The backdrop against which this story unfolds is the forests and lakes between lower Canada and the northern English colonies. In describing the settings for his scenes, Parkman details them with fantastic, vivid language. His descriptions are effective in great part because he knew the areas first-hand. In preparing for Montcalm and Wolfe Parkman created a list of the scenes that would appear in his story, and visited each one, hiking and camping among the woods or in some cases visiting the towns that had grown up around old forts and battlefields. This reveals the crux of his writing; Parkman wanted to portray the events as they actually were, to give a feel for the immediacy of the situation and provide the reader with a sense of first-hand observation. Parkman’s sources, aside from personally retracing the paths of the scouts, Indians, and generals, were the letters of correspondence between armies and mother countries, personal diaries, individual accounts by those involved, as well as the remains of forts and paths being reclaimed by the forests. In his approach to writing on the Indians Parkman took similar measures, even living among Sioux tribes in the Midwest to capture how tribes may have experienced life 100 years earlier.

This approach of total immersion has fueled much of Parkman’s criticism. Some scholars have argued that Parkman projected himself onto his characters, becoming so involved in portraying them that he implanted what he viewed as his own heroic traits into the characters. Other criticism has targeted Parkman’s chauvinistic fondness for the masculine, rarely portraying women in a favorable light. With this is criticism against Parkman’s treatment of the Indians, even though he revered much of their characteristics, and the point has been made that 19th century Sioux tribes would have lived completely different from 18th century Iroquois or Mohawk groups. Finally, some scholars have argued that Parkman consciously created a public image of himself as sickly and beset by uncountable physical maladies so that he could rise above them in his own heroic struggle.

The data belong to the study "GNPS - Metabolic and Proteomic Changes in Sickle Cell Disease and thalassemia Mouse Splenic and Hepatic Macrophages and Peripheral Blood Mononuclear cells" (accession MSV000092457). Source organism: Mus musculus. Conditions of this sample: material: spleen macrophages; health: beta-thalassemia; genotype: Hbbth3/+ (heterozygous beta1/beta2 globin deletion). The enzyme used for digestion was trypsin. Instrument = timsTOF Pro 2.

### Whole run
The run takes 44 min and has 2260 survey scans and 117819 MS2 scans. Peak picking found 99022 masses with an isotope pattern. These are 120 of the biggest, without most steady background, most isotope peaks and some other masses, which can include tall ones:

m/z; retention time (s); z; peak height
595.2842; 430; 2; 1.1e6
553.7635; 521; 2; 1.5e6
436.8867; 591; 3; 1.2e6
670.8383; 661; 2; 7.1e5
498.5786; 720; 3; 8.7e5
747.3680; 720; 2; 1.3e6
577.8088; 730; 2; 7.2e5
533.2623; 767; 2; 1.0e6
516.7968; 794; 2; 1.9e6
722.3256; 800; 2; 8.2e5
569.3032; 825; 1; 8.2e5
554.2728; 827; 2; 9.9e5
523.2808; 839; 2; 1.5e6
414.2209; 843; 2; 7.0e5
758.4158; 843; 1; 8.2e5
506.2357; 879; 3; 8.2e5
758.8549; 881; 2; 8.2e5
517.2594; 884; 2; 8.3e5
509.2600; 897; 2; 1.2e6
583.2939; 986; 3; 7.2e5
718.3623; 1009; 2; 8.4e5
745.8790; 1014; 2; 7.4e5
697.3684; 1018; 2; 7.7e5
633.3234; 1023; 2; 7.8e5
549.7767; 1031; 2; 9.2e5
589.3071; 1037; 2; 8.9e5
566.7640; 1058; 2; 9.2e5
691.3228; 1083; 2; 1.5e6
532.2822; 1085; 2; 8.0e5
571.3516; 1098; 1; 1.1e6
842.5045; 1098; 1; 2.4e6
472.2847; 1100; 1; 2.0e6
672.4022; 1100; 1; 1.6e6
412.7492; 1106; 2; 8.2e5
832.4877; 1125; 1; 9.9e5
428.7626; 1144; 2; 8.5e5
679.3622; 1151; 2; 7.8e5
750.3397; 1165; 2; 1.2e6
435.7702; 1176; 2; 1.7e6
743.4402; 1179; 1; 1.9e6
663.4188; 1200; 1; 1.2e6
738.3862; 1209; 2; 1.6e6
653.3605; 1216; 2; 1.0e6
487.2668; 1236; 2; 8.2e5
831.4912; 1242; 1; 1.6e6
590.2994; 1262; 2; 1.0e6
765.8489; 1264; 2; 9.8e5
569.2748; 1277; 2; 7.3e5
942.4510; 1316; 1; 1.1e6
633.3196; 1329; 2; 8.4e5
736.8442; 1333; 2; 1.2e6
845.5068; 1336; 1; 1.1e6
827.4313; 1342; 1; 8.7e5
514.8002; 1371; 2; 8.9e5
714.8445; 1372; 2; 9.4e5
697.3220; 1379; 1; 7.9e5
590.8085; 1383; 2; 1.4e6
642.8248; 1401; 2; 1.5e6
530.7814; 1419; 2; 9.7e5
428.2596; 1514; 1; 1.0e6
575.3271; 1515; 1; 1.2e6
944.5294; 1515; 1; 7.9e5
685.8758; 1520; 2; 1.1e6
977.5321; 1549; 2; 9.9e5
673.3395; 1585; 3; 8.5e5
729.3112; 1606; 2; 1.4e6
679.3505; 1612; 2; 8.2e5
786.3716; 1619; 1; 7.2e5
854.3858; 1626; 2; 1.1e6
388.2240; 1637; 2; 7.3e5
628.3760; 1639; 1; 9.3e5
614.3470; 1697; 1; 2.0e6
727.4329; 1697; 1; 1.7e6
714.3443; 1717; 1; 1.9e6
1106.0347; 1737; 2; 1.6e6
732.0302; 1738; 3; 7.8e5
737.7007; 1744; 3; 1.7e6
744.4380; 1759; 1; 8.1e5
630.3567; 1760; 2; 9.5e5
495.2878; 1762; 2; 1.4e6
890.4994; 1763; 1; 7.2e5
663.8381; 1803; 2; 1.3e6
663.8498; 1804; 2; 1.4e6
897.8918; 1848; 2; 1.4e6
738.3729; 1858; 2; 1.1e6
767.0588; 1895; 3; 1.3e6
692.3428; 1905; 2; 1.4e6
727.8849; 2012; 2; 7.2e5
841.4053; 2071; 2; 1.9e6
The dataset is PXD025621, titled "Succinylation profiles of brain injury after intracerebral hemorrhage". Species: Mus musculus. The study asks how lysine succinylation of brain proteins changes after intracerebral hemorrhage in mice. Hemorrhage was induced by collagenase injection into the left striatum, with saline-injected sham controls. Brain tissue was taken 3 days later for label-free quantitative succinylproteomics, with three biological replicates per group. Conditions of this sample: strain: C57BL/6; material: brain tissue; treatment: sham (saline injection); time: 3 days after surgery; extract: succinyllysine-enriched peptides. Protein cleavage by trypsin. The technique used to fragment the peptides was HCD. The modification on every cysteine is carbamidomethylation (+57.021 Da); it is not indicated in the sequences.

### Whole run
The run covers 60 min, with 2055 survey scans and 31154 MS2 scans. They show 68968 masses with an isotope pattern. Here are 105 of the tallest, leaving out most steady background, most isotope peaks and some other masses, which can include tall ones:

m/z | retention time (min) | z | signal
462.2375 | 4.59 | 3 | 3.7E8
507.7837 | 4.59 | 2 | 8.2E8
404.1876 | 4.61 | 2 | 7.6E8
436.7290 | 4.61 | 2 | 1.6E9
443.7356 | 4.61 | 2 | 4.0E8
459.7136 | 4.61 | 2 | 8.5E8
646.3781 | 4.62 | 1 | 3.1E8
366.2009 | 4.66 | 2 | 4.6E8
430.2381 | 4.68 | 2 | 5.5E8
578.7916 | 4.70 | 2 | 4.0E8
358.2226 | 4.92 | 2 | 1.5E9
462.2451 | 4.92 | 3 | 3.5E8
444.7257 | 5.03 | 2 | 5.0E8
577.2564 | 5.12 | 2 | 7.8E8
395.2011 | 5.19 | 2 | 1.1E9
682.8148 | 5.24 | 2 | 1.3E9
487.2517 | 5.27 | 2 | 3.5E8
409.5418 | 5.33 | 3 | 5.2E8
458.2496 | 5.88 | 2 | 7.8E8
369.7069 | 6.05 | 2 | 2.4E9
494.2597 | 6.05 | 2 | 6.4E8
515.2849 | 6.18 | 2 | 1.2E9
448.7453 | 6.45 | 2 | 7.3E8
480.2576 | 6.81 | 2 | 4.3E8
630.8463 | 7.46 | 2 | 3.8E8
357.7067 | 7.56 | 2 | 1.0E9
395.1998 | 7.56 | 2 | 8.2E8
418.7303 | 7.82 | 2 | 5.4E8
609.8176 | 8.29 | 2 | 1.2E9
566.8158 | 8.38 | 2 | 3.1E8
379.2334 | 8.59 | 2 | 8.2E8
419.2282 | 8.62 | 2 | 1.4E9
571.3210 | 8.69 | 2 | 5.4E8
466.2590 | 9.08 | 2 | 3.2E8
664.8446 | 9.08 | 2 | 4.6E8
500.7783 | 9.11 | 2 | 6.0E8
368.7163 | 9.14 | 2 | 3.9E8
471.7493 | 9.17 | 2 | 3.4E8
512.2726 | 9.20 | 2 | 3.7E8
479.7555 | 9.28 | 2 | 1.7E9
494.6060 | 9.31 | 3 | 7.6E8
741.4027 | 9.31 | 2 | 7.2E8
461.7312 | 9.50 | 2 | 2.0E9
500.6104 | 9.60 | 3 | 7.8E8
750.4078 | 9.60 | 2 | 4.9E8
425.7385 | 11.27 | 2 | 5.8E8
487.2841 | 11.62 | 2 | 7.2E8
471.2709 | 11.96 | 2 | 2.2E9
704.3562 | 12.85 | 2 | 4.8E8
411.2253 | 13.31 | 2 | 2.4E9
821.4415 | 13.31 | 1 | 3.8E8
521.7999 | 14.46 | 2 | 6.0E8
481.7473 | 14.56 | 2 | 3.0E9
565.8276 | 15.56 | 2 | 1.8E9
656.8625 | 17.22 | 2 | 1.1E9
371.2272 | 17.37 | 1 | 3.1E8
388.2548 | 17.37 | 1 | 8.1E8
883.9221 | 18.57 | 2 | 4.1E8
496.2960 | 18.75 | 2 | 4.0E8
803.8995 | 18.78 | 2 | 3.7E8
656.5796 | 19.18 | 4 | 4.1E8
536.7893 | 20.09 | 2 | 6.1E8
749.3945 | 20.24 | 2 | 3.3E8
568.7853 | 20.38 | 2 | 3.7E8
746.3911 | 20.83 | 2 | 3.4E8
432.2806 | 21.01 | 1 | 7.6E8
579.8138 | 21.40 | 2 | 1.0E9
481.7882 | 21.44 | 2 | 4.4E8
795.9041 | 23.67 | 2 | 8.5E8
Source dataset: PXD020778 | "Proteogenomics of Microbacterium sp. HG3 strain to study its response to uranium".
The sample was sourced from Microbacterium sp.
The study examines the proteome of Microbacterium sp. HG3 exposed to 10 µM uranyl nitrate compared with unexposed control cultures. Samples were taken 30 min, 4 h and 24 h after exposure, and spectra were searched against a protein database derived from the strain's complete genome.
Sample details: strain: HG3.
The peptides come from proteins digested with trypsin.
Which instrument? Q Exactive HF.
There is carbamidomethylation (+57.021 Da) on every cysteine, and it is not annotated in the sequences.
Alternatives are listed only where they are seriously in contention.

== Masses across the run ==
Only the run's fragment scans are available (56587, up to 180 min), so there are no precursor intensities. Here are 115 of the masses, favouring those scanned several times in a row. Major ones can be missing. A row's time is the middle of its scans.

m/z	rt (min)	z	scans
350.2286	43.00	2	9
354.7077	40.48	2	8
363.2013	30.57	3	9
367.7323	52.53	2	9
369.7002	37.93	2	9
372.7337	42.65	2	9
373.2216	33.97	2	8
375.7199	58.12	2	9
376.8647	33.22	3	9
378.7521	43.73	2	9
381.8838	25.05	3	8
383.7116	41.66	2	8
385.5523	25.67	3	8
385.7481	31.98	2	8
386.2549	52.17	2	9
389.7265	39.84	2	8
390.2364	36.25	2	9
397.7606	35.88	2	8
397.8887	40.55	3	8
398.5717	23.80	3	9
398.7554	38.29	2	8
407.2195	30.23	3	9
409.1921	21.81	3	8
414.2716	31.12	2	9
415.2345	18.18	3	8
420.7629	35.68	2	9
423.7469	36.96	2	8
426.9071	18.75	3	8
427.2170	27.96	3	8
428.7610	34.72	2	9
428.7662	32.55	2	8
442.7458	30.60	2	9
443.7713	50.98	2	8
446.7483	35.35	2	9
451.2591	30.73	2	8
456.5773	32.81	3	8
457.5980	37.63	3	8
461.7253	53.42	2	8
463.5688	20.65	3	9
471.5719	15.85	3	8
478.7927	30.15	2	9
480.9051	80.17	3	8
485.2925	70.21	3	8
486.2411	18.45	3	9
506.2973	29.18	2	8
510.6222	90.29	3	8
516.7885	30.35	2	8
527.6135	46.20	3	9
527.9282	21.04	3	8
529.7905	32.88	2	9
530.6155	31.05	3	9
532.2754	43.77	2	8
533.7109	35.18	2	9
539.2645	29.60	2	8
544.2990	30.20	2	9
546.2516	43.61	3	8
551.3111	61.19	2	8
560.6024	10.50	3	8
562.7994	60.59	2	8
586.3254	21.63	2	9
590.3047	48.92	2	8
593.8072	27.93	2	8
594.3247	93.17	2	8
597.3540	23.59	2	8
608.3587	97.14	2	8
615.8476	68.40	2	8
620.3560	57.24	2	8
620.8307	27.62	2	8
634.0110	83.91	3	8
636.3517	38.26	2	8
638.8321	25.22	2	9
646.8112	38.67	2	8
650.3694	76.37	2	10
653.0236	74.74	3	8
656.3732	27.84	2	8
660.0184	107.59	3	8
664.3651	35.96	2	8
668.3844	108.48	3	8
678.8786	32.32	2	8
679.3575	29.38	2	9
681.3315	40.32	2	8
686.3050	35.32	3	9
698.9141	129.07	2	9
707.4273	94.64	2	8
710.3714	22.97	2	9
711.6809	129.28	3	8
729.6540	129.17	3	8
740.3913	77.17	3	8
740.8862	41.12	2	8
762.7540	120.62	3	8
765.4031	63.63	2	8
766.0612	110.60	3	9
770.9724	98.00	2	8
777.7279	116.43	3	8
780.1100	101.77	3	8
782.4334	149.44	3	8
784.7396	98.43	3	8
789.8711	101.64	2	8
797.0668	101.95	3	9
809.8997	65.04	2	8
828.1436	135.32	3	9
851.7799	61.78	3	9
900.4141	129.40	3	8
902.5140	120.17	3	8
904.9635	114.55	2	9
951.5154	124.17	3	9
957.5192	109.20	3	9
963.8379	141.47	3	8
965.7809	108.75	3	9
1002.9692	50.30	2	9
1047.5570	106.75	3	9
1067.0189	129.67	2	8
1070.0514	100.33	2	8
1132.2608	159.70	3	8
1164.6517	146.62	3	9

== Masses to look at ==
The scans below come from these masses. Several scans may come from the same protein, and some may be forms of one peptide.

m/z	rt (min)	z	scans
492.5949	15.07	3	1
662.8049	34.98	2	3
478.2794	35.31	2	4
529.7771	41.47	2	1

Despite these criticisms, Parkman was popular in his time and remains highly readable today. His narrative approach makes reading about the French and Indian War not only interesting but also pleasurable. By looking behind the Protestant morality and accepting Parkman’s romantic contextualism as a product of his times, Montcalm and Wolfe can provide a surprising diversion from current monographs.

A note from Monkeylover: This was originally a review written for school many years ago. At one time, it lived happily here before I nuked all of my nodes. I'm slowly replacing things. Node your homework